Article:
• Kyra Hamilton Kyra Hamilton
  • Denise Hatzis Denise Hatzis
  • David J. Kavanagh David J. Kavanagh
  • Katherine M. White Katherine M. White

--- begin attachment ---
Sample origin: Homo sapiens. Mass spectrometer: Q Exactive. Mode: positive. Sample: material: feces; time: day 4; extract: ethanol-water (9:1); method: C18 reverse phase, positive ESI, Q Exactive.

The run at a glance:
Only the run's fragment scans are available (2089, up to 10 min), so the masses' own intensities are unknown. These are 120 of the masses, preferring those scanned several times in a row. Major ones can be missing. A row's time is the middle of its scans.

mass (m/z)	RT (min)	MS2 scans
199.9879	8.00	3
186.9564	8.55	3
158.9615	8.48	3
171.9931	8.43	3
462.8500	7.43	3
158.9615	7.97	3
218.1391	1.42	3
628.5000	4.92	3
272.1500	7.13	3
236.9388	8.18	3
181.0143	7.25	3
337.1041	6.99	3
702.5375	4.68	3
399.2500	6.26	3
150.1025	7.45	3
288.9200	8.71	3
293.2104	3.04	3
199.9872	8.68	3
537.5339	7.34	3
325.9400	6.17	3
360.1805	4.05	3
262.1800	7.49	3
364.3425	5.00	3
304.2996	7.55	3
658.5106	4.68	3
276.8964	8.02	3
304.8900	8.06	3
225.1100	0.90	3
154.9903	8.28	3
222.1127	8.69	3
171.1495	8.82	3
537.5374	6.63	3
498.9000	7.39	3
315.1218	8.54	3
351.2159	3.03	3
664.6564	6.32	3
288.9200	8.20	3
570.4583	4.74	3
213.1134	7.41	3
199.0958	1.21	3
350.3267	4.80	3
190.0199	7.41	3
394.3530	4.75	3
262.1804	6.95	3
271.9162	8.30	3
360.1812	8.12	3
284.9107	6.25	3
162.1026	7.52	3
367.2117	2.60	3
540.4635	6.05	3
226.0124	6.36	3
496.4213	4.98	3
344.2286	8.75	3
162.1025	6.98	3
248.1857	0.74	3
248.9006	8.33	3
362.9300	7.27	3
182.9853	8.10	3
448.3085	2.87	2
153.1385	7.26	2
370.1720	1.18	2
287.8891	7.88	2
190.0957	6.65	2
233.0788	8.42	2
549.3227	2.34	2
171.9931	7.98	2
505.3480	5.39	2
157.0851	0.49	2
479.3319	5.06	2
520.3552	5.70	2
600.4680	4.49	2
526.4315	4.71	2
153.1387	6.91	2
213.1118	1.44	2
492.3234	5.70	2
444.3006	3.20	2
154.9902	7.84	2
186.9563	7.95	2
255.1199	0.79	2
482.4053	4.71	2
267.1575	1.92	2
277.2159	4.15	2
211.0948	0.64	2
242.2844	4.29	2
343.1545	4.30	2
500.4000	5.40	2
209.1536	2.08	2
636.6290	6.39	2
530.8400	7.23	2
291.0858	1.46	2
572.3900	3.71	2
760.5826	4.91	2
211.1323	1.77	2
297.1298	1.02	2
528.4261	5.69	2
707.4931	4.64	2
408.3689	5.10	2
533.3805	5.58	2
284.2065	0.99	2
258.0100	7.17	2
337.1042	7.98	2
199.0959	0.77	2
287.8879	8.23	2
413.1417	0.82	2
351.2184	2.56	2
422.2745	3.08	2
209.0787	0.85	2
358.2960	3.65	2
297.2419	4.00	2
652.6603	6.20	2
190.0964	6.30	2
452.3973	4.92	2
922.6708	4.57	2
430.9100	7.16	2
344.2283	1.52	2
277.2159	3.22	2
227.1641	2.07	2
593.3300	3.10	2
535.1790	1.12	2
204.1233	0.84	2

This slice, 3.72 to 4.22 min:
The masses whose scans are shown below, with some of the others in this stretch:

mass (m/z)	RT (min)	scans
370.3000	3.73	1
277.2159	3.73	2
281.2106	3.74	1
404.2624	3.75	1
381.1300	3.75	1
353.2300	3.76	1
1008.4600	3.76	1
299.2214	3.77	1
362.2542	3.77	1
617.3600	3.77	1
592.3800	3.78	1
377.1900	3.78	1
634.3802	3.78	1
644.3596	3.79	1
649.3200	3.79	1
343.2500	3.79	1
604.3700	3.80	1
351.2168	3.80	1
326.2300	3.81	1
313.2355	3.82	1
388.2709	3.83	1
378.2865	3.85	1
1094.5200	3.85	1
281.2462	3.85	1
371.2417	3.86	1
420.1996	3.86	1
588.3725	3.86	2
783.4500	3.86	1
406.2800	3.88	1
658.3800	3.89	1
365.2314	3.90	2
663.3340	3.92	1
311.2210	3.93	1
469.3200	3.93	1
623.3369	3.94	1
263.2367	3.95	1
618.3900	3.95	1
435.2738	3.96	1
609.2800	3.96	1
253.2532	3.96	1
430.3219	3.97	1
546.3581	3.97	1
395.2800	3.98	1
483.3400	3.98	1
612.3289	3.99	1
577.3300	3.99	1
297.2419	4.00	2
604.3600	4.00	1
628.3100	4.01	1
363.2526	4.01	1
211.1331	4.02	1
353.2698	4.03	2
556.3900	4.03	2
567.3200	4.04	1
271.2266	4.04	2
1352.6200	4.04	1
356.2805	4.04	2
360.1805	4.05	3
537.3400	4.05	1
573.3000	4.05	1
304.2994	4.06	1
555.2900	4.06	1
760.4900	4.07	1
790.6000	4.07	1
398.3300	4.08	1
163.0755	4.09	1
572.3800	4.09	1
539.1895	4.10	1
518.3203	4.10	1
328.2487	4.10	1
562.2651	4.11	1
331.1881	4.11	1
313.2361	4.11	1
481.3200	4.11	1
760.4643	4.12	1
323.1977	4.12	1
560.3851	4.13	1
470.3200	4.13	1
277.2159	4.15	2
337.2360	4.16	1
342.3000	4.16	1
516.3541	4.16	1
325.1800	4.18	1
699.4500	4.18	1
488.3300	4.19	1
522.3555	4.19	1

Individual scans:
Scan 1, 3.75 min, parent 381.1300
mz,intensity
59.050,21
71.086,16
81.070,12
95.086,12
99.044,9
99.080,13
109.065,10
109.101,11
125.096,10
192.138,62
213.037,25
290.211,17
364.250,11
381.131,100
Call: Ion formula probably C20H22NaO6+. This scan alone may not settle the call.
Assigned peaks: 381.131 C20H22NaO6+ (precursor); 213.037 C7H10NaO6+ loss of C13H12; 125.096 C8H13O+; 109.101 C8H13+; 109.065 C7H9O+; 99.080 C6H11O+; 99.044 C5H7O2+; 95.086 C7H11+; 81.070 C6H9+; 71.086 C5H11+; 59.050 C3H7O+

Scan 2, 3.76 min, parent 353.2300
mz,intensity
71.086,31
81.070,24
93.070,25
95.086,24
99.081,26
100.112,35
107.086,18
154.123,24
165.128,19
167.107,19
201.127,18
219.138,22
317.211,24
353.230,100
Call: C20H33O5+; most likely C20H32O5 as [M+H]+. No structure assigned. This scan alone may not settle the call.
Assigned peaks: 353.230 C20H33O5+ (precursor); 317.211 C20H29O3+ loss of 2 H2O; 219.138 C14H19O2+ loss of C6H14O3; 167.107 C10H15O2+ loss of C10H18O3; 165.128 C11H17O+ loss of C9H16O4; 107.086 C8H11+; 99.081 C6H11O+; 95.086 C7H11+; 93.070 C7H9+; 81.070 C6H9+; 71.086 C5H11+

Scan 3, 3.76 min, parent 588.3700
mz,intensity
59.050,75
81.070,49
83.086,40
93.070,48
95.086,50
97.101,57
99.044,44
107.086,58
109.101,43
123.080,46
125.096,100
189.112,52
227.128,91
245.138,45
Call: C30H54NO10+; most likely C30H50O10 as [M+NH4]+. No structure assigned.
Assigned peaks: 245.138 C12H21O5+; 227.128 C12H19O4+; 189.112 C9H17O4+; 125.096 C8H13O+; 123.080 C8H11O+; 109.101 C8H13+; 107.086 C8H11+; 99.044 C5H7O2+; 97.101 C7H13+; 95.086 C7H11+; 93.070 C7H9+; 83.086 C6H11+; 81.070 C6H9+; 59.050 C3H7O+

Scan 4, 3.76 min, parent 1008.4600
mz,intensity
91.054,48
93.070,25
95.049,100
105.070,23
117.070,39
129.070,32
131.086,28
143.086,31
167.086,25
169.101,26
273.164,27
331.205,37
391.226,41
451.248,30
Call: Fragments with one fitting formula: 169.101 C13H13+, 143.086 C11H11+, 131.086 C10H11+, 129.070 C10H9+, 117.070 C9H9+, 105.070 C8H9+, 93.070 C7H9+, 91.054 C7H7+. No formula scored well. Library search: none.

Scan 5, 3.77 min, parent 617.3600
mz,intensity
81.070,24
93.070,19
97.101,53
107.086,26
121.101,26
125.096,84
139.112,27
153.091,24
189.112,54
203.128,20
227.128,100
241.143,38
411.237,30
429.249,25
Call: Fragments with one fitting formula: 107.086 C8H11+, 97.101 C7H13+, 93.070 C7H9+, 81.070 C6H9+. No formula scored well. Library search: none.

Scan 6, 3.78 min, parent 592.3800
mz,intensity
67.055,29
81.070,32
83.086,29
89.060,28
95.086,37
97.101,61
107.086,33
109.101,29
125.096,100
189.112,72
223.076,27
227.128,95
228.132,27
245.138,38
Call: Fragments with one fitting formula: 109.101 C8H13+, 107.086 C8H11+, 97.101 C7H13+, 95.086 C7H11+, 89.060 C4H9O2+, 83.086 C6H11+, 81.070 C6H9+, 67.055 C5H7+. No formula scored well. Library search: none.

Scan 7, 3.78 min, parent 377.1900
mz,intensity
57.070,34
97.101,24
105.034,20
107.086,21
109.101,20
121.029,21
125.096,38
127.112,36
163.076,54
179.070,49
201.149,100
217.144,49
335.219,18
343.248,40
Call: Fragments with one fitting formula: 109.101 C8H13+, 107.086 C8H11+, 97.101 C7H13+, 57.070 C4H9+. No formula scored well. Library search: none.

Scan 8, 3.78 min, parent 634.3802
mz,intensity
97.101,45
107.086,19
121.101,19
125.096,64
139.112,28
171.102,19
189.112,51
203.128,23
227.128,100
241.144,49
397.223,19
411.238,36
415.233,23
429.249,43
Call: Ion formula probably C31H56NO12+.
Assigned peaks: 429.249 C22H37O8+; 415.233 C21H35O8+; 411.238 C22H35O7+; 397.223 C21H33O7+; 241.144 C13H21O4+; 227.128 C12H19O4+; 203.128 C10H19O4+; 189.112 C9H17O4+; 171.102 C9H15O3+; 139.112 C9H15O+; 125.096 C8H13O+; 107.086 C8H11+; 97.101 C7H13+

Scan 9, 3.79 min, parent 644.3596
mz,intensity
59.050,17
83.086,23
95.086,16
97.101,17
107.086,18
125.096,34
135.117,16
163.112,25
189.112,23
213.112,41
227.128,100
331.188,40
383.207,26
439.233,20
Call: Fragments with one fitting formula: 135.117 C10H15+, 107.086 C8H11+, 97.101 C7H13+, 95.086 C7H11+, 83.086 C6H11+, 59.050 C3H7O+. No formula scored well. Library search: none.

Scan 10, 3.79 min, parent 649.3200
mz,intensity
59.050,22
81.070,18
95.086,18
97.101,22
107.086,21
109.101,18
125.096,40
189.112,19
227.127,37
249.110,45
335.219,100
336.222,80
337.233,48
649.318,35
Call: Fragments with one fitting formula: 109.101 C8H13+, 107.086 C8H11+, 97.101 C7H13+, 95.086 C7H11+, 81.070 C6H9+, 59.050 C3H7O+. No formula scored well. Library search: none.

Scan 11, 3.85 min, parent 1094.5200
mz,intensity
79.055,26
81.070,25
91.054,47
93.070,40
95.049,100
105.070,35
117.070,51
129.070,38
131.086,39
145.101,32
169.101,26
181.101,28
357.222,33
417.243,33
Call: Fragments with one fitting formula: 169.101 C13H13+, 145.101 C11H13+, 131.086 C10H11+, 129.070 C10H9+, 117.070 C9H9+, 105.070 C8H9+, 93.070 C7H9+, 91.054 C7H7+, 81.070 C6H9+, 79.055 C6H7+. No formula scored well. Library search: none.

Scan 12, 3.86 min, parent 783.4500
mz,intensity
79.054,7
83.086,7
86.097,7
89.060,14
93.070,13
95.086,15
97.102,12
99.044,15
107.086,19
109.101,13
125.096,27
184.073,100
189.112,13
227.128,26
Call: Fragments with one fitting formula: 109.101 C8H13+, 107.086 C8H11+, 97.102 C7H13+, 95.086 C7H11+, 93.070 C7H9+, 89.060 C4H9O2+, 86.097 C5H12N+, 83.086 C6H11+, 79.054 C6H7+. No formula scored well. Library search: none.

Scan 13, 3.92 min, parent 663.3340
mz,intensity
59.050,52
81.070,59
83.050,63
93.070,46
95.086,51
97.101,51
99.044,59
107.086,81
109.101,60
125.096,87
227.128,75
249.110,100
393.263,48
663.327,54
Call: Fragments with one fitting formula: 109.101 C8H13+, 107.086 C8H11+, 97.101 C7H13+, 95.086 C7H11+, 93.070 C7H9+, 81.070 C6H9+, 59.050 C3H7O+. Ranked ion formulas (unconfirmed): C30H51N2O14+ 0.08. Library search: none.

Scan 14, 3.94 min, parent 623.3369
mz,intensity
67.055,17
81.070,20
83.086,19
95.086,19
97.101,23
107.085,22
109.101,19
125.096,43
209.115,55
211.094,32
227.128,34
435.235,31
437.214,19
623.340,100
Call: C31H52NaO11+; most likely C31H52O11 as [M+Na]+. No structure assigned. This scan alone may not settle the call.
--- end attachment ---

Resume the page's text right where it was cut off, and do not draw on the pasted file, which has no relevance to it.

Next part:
Drawing on the belief-based framework of the theory of planned behaviour, 20 adults living in Queensland, Australia participated in semi-structured interviews to elicit salient beliefs regarding their young child's physical activity (PA) and screen time behaviours. Data were alysed separately for PA and screen time with a range of beliefs emerging that guided parents' decisions for these important health behaviours. Underlying advantages (e.g., improve family interactions, improve child behaviour), disadvantages (e.g., mess and noise factor, increase in parental distress), barriers (e.g., lack of time, parental fatigue), and facilitators (e.g., access to parks, social support) to engaging their child in adequate PA and limited screen time emerged. Normative pressures were also identified as affecting parents' decisions for their child in these contexts. Parents experience unique difficulties in engaging their child in adequate PA and limited screen time that interventions can draw on when designing and implementing programs aimed at modifying these important child health behaviours.